By Noah Hubbell
By Kiernan Maletsky
By Tom Murphy
By Noah Hubbell
By Alex Distefano
By Darryl Smyers
By Jon Solomon
By Britt Chester
Expectations. Sometimes they can ruin everything. Most people spend half their time trying to cram everyone around them into molds and the other half of their time bitching about how nobody fits. Having a history doesn't help; the things other people presume about you can hang around your neck like an albatross -- or over your head like a sword. But every once in a while, expectations can fuel achievement, kindle ambitions, make you try even harder just to break free of all the suppositions, both good and bad, that lurk and tower like prison walls all around you.
Sometimes, though, you just have to ignore them.
"You can't really pay attention to that kind of stuff," says Derek Fudesco, bassist of one of Seattle's most lauded and promising new bands, Pretty Girls Make Graves. "It doesn't really make a difference."
Expectations, though, are unavoidable for Pretty Girls. Formed in 2001, the group was initially just a side project. But what a side project: At the time, Fudesco also played in the Murder City Devils, the morbid, pummeling garage-rock sextet that swaggered like a drunken juggernaut across the U.S. indie scene before coming to a grinding halt two years ago. The other members of Pretty Girls Make Graves have backgrounds nearly as illustrious: Guitarist Jay Clark was a member of both Kill Sadie and Sharks Keep Moving; drummer Nick Dewitt and guitarist Nathan Thelen were in the Bee Hive Vaults; singer Andrea Zollo had previously belted it out alongside Fudesco in the punk outfits Area 51, Death Wish Kids and the Hookers -- a band that was the prototype for the Murder City Devils.
But even with such distinguished pedigrees, Pretty Girls Make Graves instantly began outstripping all the expectations that had been heaped upon it. The band's first two CDs -- an eponymous EP in 2001 and last year's full-length, Good Health -- were squalls of sheer emotion and intricacy. And considering that the group had been together less than a year, the discs were also astonishingly accomplished, even if they still harbored a few rough edges and undercooked ingredients. The arrangements, in particular, were sometimes so dense as to verge on outright clutter, teeming with swarms of guitars, bass and keyboards.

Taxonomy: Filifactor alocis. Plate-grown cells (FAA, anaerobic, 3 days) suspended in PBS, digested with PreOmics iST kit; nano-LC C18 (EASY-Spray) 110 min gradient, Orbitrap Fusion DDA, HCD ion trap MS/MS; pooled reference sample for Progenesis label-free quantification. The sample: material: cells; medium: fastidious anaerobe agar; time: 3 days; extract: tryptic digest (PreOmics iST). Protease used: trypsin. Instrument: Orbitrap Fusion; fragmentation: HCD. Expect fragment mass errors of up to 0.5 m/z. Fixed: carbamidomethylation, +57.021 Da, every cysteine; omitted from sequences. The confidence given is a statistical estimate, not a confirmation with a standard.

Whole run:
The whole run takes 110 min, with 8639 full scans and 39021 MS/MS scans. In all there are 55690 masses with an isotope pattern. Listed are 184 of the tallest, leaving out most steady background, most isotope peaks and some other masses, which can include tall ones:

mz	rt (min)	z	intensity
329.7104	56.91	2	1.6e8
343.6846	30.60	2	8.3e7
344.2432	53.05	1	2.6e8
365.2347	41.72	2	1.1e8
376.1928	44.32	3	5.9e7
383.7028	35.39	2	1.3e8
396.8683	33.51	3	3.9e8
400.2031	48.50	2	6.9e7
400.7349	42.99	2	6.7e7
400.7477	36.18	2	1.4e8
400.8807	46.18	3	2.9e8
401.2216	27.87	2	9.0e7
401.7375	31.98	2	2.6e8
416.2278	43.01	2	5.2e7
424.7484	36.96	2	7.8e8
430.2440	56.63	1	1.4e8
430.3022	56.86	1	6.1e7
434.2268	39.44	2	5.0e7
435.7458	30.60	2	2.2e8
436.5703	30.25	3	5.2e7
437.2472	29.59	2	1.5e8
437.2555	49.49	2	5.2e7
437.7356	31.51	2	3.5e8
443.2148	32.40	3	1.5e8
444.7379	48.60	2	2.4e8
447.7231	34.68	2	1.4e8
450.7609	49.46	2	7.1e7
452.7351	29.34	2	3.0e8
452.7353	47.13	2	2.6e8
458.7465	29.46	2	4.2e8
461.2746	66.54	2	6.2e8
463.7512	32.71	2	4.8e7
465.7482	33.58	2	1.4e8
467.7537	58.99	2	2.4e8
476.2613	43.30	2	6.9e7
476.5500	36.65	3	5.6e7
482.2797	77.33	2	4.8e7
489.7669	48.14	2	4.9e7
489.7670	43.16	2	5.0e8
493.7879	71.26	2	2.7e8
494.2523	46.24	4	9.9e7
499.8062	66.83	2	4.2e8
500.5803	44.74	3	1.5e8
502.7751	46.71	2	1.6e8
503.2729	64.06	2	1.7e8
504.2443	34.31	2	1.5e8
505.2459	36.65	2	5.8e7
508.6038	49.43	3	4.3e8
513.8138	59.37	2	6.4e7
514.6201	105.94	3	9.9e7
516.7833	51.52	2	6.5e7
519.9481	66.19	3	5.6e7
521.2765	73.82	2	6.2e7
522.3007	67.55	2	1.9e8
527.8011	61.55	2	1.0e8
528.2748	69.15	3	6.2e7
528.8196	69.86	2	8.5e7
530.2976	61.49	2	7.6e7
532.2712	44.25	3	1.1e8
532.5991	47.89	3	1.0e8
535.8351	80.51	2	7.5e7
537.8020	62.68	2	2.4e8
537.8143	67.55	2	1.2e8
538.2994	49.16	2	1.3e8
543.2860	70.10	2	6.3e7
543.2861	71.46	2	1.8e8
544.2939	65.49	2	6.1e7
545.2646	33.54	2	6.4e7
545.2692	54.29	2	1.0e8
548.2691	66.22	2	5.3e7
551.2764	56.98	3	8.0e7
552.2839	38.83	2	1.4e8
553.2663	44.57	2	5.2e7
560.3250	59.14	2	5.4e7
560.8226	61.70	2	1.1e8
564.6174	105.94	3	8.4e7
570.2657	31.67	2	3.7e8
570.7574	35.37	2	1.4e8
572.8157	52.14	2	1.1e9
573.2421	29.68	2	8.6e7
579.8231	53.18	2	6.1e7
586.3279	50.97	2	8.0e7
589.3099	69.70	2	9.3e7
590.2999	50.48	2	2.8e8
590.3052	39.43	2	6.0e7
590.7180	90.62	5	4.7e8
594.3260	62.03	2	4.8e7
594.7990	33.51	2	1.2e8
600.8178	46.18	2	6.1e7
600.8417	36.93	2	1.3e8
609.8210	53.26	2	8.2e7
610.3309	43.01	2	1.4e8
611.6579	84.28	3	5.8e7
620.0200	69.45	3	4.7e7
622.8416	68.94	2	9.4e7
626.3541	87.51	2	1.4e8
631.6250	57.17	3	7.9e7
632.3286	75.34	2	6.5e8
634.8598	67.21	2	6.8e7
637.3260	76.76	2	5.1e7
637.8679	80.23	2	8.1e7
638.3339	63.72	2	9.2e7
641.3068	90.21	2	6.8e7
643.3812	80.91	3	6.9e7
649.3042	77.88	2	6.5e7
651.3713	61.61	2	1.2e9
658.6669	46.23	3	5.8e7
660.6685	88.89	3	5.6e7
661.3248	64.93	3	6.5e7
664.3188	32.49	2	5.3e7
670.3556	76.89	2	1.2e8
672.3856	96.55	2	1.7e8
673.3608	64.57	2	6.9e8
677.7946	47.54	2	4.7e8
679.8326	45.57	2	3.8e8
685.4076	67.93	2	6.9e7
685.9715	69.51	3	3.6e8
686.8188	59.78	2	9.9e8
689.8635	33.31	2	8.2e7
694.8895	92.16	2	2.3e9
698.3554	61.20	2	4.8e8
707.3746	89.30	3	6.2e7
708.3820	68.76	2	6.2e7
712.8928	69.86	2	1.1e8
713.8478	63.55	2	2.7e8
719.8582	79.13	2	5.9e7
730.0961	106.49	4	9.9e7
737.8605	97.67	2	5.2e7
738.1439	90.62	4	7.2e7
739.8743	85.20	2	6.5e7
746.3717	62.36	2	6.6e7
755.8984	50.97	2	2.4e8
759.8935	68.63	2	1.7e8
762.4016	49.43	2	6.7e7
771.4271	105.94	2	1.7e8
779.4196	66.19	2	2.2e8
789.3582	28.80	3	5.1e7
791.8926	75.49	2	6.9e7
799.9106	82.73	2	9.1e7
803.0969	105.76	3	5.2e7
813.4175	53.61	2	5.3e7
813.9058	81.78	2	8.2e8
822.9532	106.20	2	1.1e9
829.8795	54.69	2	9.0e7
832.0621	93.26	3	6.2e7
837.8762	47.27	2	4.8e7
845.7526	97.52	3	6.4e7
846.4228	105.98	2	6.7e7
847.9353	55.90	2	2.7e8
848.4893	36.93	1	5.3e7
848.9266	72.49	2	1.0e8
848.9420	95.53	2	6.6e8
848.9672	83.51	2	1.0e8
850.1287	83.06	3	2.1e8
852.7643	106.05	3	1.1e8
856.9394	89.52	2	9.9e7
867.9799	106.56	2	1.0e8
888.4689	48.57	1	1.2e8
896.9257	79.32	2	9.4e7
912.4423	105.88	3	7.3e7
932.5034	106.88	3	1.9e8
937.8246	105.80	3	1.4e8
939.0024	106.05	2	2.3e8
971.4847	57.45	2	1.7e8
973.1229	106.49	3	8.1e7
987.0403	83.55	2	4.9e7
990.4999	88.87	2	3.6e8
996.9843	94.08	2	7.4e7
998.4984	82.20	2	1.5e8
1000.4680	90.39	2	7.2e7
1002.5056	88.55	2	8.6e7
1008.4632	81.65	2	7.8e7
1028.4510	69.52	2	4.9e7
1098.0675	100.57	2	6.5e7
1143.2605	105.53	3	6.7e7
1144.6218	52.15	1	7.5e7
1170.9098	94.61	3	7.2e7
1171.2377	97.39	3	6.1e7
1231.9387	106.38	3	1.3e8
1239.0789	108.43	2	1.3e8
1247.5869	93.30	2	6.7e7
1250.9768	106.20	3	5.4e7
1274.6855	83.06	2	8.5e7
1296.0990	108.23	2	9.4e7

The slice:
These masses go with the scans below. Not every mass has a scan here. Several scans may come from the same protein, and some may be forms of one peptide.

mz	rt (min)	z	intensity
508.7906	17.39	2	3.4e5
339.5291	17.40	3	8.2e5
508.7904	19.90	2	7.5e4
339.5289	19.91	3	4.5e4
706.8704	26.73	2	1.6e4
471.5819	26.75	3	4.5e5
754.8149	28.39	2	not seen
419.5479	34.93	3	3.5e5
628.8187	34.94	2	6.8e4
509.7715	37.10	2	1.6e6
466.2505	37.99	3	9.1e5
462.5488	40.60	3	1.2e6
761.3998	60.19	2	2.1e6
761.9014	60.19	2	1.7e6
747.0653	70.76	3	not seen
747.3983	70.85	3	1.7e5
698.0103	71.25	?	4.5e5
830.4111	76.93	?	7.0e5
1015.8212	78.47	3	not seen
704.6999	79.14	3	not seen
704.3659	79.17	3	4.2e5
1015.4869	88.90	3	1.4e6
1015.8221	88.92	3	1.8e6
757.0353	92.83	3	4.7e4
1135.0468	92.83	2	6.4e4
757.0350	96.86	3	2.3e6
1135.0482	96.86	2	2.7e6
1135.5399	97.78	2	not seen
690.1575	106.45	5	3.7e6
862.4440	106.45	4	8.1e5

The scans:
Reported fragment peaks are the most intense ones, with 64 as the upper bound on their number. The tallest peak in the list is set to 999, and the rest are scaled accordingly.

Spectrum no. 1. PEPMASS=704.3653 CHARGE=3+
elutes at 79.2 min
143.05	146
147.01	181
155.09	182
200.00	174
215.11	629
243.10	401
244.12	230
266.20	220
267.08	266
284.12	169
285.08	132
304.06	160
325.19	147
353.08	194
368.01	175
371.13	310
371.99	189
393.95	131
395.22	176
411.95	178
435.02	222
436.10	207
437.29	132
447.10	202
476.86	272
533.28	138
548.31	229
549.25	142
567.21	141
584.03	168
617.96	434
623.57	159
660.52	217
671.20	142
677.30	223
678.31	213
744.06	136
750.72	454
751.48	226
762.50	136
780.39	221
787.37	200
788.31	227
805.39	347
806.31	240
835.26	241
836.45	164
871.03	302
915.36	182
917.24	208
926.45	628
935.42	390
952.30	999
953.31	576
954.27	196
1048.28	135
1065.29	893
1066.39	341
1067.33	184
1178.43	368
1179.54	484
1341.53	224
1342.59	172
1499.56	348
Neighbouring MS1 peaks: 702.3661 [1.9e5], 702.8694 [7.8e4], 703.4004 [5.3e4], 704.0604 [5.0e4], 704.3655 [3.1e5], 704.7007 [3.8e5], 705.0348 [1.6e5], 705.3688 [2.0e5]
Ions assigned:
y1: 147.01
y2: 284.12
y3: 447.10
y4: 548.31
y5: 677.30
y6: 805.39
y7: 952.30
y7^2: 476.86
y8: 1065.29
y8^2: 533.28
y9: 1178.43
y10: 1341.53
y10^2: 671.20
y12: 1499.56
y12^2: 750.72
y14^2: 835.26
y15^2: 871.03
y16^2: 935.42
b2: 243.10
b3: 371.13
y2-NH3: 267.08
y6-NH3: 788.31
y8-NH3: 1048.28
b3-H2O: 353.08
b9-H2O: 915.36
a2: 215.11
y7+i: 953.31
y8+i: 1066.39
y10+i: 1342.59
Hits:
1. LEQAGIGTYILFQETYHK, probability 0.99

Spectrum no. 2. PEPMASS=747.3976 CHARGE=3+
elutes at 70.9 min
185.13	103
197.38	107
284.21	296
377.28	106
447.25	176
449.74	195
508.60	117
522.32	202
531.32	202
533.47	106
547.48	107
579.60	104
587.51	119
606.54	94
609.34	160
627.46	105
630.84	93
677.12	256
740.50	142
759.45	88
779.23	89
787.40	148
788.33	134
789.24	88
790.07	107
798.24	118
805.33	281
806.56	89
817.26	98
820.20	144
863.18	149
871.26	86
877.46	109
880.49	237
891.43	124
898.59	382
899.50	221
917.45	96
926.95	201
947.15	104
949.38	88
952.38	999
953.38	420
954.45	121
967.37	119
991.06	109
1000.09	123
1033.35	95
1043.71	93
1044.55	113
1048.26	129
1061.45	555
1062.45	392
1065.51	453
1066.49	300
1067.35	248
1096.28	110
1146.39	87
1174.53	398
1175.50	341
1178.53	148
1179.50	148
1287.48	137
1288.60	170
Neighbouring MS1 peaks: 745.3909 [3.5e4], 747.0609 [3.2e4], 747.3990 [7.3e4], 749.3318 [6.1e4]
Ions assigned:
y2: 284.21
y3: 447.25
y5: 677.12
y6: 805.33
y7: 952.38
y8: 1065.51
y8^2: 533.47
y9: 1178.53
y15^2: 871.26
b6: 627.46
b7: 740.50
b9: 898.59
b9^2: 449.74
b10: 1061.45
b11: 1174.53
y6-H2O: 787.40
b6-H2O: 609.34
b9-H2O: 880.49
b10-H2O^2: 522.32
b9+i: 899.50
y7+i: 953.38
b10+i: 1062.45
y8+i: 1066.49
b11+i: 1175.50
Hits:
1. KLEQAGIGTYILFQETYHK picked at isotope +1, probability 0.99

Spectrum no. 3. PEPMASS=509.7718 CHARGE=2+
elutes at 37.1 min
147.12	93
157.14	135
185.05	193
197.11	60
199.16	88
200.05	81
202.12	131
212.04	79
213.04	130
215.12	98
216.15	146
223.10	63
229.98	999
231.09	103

"We had to kind of practice around the touring schedules of my and Jay's old bands back then," Fudesco explains. "We would write songs for a week, and then we wouldn't play together for a month and a half. If you listen to Good Health, everything kind of sounds like four songs being played at the same time. Everyone's just piling rhythms and stuff on top of each other. It was really rush, rush, rush."
Rushed as they may have been, the album's nine tracks can barely contain all the energy and ideas being channeled through them. Songs like "Ghosts in the Radio" and "By the Throat" are stitched here and there with filaments of electronic texture. "Bring It on Golden Pond," the disc's penultimate track, is its most adventurous, a slab of loping dub and minimalist abrasion that opens up space for a chanting verse to swim through. Through it all, Zollo's lyrics dwell poetically on heavy subjects such as betrayal, separation and claustrophobia. Tempering all that gravitas, though, is a beam of piercing exultation. On "Speakers Push the Air" -- Good Health's hands-down anthem -- raw harmonies claw their way out of Zollo and her bandmates' throats as they simultaneously howl and coo the lyrics "Do you remember what the music meant?/Life's complications and frustrations/They disappear when the music starts playing/I found a place where it feels alright/I heard a record, and it opened my eyes."
"No, we don't really notice that," comments Fudesco on the anthemic air of many of Pretty Girls' songs. "That's just the way it comes out, I guess.
"Good Health is a great record, and I'm really proud of it," he adds, "but I think The New Romance is a much better record overall. Everybody really developed their parts. We gave it a lot more room to breathe."
In fact, the new album doesn't really breathe so much as it gasps, gulps, heaves and gives mouth-to-mouth to the whole suffocating post-hardcore formula. Thelen and Clark's guitars circle each other like warring ninjas, whipping blades of euphony and dissonance at each other in orchestral synchronicity; the result is a tense crisscross of spiky arpeggios akin to Novelty-era Jawbox or even Drive Like Jehu. Fudesco's bass lines plant anchors, stretching lines taut across the beds of the songs as riffs swirl up around him in turbid bursts. As the low end locks into Dewitt's terse drumming, rhythms flow and swell like blood vessels. And while piano and acoustic guitar lend a more organic tone, steely sheets of post-punk and electro grate against one another, approximating a catchier yet more brooding version of Refused.
The quantum leap that occurred in the few months between the recording sessions of Good Healthand The New Romanceis the type of progression that most bands take four or five albums (if ever) to arrive at. For all its instrumental evolution, though, the most stunning change on Romanceis in Zollo's singing. She is a primary element of Pretty Girls' stirring sound, coming across at times like a younger, sharper PJ Harvey or Exene Cervenka. Still, her vocals on Good Health-- while already forceful and acidly melodic -- sound more like a work in progress than the finished product.